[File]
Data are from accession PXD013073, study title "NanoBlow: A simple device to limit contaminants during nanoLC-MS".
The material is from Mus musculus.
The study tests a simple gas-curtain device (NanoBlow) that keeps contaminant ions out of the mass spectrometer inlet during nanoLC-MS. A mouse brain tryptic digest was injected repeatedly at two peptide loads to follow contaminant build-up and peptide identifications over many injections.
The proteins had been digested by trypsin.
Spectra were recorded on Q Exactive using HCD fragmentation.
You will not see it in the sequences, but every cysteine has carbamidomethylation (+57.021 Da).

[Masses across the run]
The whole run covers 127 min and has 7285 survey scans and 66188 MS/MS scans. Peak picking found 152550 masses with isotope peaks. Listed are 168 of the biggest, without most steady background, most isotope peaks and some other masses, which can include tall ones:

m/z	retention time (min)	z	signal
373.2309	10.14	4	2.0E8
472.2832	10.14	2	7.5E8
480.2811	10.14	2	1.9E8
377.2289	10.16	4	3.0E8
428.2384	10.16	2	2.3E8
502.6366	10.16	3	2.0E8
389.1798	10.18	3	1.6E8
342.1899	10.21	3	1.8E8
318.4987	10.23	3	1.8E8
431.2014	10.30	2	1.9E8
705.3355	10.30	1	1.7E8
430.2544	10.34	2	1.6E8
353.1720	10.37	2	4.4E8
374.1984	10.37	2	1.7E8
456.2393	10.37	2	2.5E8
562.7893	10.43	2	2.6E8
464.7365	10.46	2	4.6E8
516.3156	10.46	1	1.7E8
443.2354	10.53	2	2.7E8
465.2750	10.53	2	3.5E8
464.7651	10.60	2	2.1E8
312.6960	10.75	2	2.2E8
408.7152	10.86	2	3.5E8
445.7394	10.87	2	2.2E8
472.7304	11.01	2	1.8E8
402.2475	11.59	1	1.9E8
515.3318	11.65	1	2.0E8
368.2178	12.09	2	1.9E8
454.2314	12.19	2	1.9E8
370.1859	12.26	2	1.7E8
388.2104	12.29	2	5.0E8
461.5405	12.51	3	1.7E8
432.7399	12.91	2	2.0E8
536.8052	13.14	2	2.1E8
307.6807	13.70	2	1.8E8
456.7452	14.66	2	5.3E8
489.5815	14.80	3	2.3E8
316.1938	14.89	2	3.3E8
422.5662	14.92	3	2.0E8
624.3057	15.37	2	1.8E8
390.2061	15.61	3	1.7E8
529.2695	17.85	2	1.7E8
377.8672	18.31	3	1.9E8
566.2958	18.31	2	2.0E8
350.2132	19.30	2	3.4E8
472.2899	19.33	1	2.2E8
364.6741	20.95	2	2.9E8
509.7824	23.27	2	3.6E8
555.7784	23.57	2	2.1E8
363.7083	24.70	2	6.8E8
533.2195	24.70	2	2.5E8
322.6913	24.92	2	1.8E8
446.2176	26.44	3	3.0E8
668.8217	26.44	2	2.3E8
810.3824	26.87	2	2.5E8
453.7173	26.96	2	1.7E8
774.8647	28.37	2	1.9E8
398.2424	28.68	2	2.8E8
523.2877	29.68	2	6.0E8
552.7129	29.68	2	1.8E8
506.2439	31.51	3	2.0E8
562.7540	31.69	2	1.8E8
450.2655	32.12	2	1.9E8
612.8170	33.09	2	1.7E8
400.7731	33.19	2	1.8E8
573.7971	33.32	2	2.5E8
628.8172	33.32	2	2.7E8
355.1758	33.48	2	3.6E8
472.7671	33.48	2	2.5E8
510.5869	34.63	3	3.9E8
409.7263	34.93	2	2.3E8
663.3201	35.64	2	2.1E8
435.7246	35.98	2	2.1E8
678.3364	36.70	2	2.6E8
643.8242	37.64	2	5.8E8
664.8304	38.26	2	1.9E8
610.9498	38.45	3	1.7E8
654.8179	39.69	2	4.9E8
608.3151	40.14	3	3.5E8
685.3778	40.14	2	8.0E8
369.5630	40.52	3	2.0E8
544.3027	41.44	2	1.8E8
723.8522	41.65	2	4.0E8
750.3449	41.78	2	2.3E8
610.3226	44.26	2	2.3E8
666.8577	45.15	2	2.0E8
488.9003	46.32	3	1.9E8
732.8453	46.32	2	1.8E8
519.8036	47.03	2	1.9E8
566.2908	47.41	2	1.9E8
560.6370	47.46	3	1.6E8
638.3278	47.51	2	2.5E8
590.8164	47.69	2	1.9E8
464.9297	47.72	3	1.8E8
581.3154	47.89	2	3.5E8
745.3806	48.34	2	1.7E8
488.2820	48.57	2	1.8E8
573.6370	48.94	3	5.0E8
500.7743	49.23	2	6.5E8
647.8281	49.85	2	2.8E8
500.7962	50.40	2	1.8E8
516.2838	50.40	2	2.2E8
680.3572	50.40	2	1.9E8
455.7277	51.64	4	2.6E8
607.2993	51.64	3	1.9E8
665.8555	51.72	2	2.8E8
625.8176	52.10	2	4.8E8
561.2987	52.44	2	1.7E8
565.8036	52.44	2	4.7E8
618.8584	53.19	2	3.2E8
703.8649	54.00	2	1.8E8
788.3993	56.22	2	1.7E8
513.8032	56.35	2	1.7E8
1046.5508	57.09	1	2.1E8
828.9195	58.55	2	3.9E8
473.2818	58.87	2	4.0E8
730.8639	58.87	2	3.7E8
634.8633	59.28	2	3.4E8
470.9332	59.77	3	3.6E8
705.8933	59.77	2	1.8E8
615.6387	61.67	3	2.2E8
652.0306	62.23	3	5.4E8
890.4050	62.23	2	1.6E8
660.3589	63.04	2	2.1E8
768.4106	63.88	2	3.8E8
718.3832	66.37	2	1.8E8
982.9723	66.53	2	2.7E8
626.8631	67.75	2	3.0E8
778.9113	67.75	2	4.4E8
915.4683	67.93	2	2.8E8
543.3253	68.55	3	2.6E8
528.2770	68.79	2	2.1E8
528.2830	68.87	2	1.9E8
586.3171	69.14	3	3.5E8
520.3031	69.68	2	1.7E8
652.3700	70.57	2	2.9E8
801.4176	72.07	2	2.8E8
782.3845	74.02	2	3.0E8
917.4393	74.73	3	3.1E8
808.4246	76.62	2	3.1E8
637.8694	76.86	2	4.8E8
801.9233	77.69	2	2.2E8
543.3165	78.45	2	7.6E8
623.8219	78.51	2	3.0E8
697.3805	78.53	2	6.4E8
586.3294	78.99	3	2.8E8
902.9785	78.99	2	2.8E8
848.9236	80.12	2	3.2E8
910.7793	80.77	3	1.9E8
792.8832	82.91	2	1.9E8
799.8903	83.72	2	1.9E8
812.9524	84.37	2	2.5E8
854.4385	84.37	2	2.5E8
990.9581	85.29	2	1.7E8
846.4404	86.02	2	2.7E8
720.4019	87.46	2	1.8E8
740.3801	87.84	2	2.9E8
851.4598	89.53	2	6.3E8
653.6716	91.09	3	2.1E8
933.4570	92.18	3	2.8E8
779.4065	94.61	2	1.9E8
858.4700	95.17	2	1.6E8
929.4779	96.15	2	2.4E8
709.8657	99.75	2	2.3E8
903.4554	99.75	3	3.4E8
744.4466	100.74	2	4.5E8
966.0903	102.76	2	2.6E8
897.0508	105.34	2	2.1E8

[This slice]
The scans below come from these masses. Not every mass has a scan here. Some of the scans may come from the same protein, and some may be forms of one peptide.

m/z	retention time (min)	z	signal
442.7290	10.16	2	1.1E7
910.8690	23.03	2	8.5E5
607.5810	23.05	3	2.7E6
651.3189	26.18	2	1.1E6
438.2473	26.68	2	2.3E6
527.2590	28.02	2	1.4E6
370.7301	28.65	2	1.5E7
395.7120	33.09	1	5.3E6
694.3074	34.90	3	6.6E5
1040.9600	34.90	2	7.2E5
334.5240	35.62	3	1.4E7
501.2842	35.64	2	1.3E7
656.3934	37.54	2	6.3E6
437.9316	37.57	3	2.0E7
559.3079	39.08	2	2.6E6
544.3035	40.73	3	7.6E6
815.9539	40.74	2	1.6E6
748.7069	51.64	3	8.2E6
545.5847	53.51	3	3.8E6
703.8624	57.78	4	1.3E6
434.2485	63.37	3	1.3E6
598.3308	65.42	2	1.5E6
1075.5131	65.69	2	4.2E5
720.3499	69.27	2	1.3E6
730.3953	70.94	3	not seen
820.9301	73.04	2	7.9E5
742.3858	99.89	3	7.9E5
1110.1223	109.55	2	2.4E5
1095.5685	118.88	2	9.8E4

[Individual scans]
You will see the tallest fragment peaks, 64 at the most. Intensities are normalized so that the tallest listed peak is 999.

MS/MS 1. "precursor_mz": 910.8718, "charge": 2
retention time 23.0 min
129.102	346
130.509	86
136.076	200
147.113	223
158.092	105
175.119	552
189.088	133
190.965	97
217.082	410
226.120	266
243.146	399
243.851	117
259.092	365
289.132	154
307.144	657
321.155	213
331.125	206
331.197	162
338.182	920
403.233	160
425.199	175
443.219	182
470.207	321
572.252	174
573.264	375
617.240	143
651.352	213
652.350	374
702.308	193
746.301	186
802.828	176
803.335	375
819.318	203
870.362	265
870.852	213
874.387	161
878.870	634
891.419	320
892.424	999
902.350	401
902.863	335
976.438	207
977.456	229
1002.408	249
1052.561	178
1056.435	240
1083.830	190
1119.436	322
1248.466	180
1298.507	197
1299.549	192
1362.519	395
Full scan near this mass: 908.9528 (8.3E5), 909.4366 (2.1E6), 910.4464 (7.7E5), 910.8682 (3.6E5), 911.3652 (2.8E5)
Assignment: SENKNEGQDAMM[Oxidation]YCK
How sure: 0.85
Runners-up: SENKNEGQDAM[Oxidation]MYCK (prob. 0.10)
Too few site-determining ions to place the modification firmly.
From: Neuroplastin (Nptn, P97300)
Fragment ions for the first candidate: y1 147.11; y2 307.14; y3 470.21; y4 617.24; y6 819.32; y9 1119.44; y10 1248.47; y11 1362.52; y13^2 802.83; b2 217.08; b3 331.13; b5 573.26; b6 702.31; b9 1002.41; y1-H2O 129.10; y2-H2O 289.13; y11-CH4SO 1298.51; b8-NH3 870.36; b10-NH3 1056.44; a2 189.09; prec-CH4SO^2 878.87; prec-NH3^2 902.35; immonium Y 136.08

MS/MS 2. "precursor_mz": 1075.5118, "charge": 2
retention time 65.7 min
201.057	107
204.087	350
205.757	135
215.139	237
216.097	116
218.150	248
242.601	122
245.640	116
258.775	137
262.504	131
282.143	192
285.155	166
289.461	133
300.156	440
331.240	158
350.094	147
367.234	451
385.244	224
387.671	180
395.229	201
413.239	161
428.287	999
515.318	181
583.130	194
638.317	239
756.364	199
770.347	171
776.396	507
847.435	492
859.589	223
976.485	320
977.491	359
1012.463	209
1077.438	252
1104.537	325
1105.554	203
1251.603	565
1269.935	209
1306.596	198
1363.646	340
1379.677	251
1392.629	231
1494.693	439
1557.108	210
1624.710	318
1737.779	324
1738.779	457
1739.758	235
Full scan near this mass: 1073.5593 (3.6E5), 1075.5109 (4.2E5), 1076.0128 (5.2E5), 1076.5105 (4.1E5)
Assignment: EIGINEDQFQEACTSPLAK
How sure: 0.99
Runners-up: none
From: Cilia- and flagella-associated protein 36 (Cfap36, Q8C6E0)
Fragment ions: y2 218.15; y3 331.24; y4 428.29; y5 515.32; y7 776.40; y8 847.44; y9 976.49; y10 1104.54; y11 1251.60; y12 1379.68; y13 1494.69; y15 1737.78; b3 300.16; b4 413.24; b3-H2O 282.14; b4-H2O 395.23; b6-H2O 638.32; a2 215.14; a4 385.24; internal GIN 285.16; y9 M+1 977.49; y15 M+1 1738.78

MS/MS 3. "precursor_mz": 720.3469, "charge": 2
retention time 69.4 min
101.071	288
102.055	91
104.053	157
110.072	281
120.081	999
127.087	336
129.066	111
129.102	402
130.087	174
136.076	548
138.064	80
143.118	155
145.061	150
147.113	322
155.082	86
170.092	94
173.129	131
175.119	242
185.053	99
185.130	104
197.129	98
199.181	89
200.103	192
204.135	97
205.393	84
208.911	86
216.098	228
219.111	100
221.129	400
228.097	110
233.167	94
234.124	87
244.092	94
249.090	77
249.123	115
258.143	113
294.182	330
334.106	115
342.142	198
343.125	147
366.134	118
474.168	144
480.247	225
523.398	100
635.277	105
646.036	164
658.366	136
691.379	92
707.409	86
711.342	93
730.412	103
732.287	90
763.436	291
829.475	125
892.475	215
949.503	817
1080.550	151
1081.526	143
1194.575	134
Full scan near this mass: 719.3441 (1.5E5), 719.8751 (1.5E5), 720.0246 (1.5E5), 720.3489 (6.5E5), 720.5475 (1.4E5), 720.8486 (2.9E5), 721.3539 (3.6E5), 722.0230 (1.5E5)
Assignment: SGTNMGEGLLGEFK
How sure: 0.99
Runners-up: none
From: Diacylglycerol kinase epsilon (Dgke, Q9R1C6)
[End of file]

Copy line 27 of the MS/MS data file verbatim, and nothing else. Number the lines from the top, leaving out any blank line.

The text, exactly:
516.3156	10.46	1	1.7E8